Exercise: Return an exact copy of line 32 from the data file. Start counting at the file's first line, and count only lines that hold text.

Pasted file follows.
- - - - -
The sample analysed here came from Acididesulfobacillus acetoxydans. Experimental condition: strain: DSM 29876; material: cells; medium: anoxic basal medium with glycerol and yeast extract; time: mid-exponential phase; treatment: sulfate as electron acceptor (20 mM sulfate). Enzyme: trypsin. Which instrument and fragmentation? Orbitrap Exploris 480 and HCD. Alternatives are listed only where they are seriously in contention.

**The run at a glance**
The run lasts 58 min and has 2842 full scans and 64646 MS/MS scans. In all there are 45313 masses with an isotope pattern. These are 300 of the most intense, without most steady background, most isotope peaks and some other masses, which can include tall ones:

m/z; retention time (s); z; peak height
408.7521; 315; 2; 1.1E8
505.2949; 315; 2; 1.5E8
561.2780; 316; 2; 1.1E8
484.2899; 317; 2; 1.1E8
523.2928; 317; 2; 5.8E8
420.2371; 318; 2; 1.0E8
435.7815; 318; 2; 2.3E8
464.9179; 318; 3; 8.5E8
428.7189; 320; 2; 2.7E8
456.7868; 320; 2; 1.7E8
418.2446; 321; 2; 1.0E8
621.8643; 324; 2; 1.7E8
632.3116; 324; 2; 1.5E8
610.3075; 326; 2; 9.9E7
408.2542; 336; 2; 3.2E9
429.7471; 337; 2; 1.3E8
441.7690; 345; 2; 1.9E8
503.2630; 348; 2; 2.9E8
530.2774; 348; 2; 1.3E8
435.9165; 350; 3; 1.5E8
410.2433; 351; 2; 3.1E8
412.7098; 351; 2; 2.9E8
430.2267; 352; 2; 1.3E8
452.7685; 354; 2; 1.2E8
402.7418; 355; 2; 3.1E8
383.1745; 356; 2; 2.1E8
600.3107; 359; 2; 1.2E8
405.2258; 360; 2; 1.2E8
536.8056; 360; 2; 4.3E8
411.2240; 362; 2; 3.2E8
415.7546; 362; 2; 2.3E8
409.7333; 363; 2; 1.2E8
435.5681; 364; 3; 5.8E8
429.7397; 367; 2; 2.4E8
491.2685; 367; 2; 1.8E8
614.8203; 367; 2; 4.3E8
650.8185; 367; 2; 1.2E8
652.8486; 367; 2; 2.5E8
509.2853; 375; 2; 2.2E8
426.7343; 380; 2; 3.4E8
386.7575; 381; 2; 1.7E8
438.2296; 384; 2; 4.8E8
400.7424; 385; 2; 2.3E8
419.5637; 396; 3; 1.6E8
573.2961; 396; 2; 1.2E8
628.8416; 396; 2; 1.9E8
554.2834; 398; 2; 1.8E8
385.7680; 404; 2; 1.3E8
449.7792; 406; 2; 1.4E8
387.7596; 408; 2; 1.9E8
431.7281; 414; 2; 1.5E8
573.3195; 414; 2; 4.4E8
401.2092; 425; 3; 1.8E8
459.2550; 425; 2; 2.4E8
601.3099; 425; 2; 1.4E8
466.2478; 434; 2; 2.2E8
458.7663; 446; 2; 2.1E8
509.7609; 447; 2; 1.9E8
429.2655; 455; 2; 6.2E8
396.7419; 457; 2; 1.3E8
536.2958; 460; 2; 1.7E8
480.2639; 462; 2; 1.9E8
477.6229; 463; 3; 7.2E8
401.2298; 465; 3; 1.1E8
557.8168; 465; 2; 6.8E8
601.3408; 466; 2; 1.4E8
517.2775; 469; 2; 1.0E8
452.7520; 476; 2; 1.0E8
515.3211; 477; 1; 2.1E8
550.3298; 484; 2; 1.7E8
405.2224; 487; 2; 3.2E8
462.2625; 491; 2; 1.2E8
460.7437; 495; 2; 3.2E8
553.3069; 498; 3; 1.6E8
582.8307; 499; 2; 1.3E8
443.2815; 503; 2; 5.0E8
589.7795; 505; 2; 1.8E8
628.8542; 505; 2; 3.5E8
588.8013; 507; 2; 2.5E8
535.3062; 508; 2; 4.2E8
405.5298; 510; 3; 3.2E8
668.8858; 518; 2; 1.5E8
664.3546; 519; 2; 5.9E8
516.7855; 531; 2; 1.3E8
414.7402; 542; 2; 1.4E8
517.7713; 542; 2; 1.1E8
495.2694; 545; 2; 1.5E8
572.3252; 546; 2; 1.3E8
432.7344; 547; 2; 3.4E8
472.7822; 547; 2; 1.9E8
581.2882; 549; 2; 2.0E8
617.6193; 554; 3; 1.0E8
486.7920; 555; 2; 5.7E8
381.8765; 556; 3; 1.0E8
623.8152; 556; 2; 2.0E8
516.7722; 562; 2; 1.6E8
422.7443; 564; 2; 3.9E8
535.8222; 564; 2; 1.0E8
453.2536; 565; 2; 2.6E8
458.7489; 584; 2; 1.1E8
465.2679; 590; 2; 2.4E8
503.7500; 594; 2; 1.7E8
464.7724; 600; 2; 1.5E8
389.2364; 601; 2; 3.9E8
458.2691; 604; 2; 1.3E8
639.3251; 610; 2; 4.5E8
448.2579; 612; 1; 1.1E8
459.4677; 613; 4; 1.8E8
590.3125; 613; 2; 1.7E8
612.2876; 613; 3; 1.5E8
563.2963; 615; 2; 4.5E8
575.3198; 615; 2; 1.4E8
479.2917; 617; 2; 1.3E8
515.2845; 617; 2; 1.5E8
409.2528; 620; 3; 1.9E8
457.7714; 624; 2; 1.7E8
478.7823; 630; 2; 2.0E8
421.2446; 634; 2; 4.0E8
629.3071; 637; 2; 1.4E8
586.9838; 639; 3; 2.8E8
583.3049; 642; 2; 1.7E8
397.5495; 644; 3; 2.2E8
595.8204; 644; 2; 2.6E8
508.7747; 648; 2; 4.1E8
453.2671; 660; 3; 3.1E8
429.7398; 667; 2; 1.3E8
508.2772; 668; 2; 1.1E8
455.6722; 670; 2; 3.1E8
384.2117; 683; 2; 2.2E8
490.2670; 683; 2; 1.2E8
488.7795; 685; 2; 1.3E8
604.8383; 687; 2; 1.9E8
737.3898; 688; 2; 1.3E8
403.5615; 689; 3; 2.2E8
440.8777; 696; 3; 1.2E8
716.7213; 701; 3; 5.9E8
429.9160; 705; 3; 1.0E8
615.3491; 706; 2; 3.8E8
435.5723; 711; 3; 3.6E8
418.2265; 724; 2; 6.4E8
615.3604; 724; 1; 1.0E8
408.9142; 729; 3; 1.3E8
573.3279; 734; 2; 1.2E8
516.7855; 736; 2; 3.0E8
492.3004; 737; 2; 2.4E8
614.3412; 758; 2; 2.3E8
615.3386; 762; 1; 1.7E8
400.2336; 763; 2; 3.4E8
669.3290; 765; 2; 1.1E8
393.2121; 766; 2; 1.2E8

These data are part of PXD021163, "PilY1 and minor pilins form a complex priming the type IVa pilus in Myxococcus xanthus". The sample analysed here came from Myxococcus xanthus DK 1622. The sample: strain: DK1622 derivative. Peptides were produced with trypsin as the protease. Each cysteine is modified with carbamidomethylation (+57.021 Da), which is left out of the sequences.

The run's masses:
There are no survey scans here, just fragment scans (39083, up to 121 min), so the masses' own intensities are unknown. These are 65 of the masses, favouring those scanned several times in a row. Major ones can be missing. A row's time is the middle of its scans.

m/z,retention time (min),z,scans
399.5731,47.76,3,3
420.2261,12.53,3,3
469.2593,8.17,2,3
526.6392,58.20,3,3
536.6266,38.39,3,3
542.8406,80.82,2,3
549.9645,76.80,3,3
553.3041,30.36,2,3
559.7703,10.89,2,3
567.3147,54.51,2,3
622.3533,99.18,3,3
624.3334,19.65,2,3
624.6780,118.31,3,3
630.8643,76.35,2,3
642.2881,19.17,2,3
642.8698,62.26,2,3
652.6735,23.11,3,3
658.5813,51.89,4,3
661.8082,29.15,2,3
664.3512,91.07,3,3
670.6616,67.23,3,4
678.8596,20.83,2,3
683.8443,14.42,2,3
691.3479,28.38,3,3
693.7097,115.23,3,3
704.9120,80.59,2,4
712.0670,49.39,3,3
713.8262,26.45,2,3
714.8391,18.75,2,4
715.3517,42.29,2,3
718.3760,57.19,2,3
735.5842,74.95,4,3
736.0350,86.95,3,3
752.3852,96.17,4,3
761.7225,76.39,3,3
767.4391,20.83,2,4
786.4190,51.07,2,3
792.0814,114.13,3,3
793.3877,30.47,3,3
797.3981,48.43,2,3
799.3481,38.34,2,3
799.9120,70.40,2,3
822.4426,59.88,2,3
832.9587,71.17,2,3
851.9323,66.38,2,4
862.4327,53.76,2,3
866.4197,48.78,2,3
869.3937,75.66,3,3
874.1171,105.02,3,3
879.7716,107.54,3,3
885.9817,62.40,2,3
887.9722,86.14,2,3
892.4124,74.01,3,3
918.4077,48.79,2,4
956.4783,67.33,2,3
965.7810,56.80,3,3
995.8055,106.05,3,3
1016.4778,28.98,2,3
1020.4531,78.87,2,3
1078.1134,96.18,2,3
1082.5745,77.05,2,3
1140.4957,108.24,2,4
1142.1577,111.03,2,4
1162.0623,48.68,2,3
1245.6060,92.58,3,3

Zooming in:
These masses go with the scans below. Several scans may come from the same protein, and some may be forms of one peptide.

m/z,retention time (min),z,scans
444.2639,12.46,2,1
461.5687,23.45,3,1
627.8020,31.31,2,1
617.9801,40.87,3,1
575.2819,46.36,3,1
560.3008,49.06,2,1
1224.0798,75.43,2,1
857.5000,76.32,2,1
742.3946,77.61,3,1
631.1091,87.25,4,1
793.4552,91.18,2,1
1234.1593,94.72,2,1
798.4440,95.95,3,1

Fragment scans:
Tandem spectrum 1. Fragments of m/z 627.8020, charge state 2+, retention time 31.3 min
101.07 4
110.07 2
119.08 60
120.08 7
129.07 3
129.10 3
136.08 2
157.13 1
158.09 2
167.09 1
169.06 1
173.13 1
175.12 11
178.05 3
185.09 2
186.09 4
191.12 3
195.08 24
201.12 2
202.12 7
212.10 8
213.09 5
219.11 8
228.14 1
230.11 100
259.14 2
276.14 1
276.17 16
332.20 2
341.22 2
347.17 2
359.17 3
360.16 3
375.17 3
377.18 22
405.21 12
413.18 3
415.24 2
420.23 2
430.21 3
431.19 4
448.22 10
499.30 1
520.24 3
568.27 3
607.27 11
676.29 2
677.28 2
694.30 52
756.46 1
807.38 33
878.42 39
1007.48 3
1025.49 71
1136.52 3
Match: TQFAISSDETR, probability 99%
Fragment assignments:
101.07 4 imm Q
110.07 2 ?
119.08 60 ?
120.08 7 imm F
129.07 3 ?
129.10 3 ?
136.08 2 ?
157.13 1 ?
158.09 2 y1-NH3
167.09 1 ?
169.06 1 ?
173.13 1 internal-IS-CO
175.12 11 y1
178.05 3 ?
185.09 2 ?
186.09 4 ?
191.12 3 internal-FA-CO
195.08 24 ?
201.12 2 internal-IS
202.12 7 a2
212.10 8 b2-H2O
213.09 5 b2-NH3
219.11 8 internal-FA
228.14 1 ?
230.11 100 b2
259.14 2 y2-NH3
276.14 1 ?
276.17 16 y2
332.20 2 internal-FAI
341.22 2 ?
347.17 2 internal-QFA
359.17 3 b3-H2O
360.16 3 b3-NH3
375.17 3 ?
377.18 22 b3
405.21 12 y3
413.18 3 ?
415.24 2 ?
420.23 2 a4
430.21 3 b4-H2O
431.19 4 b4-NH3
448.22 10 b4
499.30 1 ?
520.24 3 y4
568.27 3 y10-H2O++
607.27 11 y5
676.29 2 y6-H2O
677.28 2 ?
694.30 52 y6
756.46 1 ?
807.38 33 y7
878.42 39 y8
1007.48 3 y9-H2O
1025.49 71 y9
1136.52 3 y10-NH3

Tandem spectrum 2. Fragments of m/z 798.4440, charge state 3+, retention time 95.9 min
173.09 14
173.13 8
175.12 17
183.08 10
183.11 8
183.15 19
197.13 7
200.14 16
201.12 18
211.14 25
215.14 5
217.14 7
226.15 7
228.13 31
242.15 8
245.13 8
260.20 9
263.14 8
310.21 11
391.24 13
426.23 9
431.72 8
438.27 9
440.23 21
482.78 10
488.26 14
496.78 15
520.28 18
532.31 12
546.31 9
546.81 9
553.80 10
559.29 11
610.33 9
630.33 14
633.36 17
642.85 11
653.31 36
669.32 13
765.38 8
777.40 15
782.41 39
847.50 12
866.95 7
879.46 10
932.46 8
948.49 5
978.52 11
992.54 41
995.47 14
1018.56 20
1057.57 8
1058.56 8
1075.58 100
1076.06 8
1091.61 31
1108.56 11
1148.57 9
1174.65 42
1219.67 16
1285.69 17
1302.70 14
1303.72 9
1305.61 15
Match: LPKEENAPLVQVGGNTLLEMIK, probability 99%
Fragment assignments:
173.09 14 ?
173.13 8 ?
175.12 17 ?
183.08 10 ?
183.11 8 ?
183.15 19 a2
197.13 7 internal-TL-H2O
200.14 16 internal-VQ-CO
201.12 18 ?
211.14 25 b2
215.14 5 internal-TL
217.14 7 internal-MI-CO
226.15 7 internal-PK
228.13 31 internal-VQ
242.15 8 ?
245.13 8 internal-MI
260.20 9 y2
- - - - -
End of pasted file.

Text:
405.2258; 360; 2; 1.2E8